Petitioner was divorced from her ex-spouse in 2003 and therefore satisfies the first element. The second element is not met under these facts because at the time the return was filed, she knew that the income tax liability was not being paid. Finally, as to the third element, whether the requesting spouse will suffer economic hardship if relief is not granted, petitioner has failed to prove that she would be unable to pay her reasonable basic living expenses were relief denied. See sec. 301.6343-1(b)(4)(i), Proced. & Admin. Regs. Therefore, we conclude that petitioner does not qualify for relief under Rev. Proc. 2003-61, sec. 4.02, 2003-2 C.B. at 298.
Where the requesting spouse satisfies the seven threshold conditions set forth in Rev. Proc. 2003-61, sec. 4.01, but does not qualify for relief under Rev. Proc. 2003-61, sec. 4.02, she may still be granted relief if, upon taking into account all the facts and circumstances, it would be inequitable to hold the requesting spouse liable for all or part of the unpaid deficiency. Rev. Proc. 2003-61, sec. 4.03, 2003-2 C.B. at 298, lists six factors to be considered in determining whether to grant equitable relief. Again, when considering petitioner's appeal, although respondent maintained that petitioner did not meet the seventh threshold requirement, he would nonetheless consider other factors. Accordingly, we now address petitioner's request in the light of those factors.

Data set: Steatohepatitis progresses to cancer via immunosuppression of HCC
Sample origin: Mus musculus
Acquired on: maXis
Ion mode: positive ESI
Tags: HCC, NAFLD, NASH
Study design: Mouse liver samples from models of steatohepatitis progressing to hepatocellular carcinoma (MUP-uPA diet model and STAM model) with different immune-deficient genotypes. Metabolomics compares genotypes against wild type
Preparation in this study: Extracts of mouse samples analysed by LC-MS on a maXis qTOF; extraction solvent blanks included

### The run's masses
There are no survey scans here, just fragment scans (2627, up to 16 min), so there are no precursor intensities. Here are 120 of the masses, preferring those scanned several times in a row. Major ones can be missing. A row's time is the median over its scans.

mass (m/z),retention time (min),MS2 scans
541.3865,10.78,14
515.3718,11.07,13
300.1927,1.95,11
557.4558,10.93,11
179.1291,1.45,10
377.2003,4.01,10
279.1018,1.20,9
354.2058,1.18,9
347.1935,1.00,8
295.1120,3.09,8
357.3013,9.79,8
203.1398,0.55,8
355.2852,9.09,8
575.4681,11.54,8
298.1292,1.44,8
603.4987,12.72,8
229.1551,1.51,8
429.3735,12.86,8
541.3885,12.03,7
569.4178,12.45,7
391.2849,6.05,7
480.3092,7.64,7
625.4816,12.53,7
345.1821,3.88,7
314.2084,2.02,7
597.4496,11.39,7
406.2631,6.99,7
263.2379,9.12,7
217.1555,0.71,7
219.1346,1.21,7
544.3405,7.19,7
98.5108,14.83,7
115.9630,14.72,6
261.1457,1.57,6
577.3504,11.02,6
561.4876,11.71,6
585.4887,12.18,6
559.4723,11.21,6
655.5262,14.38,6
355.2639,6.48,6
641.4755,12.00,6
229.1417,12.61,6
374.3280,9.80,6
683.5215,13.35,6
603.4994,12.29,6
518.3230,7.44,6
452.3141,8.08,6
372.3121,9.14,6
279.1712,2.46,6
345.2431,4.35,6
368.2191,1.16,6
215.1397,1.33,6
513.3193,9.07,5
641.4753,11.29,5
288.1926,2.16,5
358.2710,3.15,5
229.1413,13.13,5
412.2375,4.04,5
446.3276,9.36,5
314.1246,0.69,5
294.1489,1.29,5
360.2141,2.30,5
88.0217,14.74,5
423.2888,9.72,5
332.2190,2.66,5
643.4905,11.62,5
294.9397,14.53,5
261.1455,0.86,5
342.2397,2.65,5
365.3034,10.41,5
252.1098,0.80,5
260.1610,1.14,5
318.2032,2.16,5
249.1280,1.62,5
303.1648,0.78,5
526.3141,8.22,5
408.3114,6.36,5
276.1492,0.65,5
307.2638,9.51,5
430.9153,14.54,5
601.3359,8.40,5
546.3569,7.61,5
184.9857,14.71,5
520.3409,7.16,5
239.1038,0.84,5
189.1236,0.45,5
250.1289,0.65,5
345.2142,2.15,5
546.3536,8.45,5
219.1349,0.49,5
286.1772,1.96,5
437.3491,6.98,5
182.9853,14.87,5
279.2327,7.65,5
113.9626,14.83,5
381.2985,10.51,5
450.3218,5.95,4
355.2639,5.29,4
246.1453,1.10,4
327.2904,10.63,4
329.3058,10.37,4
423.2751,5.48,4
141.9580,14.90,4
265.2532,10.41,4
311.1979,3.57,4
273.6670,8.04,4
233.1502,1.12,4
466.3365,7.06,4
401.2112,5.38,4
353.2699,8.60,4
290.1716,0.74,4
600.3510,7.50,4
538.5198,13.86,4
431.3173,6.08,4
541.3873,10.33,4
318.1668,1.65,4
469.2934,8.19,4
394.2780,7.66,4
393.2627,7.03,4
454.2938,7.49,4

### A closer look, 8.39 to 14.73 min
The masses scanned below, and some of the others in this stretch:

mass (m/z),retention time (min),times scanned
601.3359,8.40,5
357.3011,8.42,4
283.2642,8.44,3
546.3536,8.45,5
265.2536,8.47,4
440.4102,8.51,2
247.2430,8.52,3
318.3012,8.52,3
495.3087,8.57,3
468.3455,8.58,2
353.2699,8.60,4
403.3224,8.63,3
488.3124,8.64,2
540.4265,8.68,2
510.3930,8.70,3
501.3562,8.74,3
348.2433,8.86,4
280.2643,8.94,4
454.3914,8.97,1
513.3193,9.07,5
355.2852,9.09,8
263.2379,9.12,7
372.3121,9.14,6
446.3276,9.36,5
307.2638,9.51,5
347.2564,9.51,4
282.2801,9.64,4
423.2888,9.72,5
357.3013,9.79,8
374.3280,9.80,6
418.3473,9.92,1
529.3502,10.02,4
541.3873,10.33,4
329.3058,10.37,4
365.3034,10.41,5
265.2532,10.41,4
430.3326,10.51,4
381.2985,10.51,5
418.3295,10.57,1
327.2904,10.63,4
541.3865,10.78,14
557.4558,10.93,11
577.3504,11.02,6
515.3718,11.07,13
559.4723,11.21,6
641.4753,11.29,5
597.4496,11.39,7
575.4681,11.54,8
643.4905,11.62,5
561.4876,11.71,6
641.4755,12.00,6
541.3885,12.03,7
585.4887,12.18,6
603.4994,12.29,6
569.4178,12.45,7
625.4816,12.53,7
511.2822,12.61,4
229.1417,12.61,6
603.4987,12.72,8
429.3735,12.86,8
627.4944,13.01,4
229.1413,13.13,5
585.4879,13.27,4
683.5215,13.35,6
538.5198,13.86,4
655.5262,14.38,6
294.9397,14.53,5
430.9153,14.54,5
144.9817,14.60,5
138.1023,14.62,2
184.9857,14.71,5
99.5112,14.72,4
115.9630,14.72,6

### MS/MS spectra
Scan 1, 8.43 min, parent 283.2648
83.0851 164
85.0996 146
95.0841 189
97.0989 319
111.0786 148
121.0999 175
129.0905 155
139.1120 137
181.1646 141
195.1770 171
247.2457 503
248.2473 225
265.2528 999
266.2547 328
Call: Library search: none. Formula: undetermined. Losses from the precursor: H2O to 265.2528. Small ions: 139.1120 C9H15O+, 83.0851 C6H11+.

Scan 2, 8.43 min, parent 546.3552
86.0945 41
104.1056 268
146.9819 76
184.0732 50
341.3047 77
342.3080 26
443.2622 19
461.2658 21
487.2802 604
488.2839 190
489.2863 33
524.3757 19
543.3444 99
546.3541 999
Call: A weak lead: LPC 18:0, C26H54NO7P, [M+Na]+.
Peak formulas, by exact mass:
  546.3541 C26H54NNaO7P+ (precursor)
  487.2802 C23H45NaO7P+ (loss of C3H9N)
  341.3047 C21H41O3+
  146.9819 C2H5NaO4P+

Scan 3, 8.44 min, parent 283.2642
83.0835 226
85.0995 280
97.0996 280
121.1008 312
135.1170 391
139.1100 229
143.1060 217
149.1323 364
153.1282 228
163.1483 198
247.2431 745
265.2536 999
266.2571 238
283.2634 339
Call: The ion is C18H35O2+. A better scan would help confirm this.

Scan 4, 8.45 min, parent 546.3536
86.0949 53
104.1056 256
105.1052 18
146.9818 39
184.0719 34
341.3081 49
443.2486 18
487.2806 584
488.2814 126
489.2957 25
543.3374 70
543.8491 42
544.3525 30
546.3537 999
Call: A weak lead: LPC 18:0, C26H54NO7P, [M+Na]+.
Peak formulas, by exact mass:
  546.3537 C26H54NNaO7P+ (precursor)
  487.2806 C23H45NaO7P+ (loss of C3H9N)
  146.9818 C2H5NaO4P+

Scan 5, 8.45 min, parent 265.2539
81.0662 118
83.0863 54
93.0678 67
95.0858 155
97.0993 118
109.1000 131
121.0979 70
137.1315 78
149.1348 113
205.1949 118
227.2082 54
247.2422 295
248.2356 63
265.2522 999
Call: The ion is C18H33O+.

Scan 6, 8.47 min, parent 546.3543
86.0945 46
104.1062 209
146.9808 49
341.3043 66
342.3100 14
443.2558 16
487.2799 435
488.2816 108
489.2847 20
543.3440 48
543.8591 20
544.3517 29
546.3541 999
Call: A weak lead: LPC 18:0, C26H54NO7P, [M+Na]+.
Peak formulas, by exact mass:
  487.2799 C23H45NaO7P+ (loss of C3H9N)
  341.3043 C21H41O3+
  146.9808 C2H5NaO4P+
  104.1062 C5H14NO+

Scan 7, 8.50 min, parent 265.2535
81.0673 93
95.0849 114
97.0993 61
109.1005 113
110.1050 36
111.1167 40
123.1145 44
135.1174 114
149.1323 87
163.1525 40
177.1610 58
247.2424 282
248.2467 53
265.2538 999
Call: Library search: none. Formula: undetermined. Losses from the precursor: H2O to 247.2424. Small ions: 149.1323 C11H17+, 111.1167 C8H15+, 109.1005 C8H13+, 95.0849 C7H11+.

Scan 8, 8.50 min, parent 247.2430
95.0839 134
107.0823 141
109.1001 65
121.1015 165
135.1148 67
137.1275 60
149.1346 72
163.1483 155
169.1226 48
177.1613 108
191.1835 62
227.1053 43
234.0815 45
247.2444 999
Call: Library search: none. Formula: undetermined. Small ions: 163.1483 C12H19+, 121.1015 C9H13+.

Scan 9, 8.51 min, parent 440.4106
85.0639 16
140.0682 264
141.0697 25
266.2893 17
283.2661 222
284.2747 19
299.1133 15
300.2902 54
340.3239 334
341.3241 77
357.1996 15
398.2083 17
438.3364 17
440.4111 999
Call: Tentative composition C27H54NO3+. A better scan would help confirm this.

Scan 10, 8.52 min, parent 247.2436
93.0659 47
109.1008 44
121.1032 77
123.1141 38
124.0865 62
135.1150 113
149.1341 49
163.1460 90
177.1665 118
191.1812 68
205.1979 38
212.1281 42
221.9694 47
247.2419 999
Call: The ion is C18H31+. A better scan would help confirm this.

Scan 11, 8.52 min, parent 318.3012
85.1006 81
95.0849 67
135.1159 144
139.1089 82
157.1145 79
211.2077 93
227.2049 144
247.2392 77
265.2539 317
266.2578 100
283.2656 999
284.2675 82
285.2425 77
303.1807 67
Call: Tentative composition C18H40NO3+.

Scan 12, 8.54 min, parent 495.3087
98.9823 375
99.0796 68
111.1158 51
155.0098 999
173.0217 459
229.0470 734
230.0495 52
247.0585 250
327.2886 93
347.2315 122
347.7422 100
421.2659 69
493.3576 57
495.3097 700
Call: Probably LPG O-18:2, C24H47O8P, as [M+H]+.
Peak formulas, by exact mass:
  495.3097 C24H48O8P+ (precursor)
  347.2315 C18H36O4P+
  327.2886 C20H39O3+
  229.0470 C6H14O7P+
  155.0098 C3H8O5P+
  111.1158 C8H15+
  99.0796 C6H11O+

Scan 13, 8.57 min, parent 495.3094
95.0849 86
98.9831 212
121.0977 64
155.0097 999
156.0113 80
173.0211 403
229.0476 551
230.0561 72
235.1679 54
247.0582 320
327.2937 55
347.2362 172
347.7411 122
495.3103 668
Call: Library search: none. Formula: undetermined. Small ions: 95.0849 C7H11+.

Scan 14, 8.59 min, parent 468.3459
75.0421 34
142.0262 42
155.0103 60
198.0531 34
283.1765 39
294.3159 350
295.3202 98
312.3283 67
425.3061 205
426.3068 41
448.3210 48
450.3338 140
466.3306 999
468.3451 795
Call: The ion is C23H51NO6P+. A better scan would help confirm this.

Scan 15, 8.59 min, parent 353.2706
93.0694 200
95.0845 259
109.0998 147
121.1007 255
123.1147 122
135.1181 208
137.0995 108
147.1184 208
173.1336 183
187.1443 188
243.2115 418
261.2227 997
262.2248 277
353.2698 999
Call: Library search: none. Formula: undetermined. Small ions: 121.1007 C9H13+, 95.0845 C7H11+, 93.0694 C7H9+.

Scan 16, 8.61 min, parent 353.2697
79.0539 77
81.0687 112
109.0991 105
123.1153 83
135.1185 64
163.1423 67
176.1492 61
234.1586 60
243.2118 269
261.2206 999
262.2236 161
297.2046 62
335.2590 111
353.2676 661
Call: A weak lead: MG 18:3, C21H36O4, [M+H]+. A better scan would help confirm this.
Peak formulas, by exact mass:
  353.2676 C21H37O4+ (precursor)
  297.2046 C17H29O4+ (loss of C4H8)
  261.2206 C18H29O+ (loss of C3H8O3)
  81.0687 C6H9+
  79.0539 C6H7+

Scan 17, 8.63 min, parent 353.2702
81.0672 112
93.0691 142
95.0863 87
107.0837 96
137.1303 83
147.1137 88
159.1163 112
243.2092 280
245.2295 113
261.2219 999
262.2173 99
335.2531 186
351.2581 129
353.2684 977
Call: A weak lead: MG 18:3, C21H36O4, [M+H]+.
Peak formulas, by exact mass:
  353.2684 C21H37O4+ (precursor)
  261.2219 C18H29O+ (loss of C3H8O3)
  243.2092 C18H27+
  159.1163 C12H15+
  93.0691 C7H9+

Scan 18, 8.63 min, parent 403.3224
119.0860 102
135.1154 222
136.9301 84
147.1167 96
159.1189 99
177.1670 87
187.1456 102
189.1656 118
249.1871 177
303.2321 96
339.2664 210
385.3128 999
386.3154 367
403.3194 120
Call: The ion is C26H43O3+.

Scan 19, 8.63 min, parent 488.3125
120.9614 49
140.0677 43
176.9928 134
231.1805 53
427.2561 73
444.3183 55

In this case, petitioner and Mr. Poe divorced in 2003; therefore, she satisfies the first factor. With respect to the second factor, petitioner must show that she would be unable to pay basic reasonable living expenses if relief were not granted. See Monsour v. Commissioner , T.C. Memo. 2004-190. Being unable to pay basic reasonable living expenses would amount to economic hardship. Sec. 301.6343-1(b)(4)(i), Proced. & Admin. Regs. Petitioner has not alleged that denial of her request for relief would result in economic hardship. She is gainfully employed. Rather, she has argued only that it would be unfair for her to be responsible for one-half of the liability as she has primary custody of the couple's two minor children and has not received regular child support from Mr. Poe. The Court fails to see, and petitioner has neither raised as an issue or established through factually credible evidence, that she would suffer economic hardship if her request for relief from joint liability were denied.
As to the third factor, as discussed earlier, petitioner knew at the time that the tax liability was reported that the liability was not being paid. Rev. Proc. 2003-61, sec. 4.03, specifically states that actual knowledge by the requesting spouse that the liability is not being paid is a strong factor weighing against relief. This strong factor may be overcome only if the factors in favor of equitable relief are particularly compelling. We conclude that they are not.